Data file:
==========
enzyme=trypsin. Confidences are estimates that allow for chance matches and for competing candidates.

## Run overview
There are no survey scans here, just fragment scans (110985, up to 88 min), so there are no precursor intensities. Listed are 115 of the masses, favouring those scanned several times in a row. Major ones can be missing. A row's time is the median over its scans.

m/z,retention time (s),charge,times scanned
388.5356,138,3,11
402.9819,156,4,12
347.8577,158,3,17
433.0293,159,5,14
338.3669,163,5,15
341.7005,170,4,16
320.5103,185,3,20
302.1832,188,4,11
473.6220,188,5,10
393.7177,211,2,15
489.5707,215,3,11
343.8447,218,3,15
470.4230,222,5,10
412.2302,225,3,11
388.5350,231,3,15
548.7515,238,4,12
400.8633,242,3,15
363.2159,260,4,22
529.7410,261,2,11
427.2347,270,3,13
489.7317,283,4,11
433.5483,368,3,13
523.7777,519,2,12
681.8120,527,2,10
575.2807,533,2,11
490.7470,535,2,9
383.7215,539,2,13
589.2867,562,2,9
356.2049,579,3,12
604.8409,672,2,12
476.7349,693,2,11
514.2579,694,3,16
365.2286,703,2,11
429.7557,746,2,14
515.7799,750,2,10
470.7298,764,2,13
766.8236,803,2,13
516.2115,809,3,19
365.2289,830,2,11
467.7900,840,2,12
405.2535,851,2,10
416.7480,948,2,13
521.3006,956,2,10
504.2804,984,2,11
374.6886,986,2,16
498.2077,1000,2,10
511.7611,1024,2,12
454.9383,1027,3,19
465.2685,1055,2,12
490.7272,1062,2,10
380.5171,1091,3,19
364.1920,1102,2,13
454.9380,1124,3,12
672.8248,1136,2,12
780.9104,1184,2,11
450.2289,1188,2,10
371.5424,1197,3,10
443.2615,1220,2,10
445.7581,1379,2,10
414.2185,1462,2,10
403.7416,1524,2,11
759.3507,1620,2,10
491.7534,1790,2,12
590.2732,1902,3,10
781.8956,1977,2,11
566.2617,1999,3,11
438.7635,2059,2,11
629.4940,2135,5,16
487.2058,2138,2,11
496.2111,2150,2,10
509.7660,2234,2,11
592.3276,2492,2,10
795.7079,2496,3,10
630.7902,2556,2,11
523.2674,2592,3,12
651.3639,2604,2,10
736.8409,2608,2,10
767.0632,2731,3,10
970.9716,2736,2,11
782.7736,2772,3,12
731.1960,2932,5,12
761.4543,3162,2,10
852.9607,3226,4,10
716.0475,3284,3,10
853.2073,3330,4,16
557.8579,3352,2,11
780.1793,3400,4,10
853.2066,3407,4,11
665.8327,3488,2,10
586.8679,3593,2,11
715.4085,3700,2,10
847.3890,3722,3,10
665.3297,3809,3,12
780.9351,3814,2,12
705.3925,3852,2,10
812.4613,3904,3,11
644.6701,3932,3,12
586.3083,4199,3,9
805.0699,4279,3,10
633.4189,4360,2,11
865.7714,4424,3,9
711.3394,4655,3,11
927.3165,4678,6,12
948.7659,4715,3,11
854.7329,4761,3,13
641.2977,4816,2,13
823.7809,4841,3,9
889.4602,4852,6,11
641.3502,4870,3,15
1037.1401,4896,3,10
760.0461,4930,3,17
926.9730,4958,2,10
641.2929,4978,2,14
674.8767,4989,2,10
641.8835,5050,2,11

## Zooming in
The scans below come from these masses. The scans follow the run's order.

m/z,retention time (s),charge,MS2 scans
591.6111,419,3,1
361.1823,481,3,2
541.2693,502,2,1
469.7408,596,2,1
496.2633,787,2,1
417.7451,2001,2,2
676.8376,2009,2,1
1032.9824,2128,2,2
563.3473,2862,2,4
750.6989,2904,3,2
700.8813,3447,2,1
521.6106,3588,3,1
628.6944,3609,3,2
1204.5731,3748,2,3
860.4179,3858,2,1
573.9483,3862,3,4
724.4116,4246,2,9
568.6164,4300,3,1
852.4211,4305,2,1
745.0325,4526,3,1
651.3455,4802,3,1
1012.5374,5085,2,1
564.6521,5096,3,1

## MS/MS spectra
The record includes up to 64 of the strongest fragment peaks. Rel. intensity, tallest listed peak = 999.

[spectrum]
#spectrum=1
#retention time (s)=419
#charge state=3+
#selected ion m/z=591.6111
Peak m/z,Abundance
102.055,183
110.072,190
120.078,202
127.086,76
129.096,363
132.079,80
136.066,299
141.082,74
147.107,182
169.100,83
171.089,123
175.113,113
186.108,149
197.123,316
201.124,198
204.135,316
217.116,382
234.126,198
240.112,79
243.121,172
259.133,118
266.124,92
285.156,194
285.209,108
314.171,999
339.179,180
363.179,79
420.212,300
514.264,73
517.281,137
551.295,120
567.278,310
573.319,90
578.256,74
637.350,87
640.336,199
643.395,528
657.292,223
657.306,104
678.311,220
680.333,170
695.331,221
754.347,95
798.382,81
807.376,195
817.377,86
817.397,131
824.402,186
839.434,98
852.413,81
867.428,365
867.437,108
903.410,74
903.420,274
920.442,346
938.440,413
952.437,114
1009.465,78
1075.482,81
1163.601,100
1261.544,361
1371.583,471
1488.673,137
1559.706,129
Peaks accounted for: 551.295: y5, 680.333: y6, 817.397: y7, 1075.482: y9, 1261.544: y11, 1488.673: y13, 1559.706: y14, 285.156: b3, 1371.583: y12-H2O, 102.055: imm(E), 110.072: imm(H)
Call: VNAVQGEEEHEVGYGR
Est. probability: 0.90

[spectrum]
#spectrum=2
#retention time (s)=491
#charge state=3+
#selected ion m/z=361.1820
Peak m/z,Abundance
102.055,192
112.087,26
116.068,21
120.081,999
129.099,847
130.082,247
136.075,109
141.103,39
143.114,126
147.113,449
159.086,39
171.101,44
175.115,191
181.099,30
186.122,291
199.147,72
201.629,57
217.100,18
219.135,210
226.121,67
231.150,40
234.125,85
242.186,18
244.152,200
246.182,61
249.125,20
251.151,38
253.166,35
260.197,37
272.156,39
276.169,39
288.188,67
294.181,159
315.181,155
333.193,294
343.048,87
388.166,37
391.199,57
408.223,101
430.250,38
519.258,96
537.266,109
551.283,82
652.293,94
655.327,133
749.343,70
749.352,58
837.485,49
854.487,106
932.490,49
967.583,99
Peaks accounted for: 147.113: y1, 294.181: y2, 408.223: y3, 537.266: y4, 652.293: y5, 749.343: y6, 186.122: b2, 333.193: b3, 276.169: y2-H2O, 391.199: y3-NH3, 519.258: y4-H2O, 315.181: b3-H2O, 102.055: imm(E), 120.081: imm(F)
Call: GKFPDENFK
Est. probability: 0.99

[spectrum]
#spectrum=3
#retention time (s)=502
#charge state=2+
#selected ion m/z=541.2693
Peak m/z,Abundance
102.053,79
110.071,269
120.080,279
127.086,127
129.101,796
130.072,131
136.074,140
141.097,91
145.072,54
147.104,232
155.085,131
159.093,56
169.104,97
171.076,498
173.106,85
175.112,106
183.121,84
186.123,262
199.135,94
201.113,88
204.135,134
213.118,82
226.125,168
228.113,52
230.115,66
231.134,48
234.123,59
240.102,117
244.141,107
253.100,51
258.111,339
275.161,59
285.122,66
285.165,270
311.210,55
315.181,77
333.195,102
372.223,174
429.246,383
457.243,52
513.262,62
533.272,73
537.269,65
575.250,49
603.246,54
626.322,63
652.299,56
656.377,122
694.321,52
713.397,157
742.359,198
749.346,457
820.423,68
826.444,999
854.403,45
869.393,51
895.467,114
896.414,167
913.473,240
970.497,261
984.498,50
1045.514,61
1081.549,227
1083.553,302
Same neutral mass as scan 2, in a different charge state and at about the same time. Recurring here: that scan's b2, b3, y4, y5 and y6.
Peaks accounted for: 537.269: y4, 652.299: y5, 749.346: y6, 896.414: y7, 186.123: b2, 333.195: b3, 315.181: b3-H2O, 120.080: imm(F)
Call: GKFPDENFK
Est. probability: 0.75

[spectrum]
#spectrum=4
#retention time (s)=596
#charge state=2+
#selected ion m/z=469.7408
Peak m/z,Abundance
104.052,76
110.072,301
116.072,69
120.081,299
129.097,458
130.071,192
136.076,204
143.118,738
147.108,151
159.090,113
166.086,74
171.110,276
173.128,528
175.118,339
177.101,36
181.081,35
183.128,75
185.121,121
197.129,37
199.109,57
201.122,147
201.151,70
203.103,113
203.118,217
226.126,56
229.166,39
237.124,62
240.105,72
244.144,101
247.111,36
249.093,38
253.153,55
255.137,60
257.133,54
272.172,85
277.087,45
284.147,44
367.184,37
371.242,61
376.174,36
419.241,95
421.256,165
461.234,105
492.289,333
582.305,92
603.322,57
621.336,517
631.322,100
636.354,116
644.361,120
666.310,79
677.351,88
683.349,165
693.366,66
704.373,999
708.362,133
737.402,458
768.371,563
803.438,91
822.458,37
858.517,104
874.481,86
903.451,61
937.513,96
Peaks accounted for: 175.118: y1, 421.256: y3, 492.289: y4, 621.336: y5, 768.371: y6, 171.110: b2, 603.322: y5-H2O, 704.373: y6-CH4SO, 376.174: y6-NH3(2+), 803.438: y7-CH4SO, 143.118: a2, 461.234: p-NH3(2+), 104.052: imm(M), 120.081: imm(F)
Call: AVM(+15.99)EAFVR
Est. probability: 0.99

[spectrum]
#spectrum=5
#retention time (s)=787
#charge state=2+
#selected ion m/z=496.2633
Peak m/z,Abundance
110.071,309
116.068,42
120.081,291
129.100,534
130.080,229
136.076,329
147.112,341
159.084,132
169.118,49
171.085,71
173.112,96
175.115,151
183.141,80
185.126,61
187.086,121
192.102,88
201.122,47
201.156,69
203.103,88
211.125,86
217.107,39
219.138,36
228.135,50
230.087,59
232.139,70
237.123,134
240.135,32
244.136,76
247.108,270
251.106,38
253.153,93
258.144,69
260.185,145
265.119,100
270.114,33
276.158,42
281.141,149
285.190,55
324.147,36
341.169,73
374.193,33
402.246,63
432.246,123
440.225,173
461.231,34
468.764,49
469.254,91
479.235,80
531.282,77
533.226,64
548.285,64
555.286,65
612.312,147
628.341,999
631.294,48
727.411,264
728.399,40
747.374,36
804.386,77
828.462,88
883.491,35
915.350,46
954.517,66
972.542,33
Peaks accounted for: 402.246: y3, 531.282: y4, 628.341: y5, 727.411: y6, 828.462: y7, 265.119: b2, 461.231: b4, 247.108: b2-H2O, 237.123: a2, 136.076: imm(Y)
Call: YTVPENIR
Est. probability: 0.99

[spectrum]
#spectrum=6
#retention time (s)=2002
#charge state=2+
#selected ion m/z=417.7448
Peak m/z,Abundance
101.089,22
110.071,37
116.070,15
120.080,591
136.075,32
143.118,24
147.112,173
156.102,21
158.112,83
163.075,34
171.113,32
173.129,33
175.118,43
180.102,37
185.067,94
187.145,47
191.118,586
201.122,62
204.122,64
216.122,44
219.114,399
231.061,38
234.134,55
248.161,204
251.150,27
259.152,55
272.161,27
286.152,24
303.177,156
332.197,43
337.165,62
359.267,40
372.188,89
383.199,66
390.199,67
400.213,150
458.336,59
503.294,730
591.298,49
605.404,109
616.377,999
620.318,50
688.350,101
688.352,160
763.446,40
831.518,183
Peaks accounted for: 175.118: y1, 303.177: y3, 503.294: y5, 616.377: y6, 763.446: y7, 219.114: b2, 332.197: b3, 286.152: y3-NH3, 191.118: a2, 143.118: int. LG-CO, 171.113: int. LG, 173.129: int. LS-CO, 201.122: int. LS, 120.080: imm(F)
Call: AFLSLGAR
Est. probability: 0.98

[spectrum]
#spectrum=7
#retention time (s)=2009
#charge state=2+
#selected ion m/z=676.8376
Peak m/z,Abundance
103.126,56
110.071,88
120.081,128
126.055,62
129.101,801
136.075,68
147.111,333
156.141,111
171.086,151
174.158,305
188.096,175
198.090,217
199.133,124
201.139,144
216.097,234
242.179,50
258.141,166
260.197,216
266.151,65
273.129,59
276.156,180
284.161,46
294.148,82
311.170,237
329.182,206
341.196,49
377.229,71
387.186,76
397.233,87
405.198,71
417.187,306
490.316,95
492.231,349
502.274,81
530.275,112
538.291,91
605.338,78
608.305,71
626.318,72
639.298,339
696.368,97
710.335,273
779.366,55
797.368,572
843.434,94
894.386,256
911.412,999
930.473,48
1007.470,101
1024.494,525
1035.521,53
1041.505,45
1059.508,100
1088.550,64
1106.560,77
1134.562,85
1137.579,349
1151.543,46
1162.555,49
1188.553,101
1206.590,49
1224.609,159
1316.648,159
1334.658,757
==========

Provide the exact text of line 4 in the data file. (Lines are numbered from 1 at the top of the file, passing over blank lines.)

m/z,retention time (s),charge,times scanned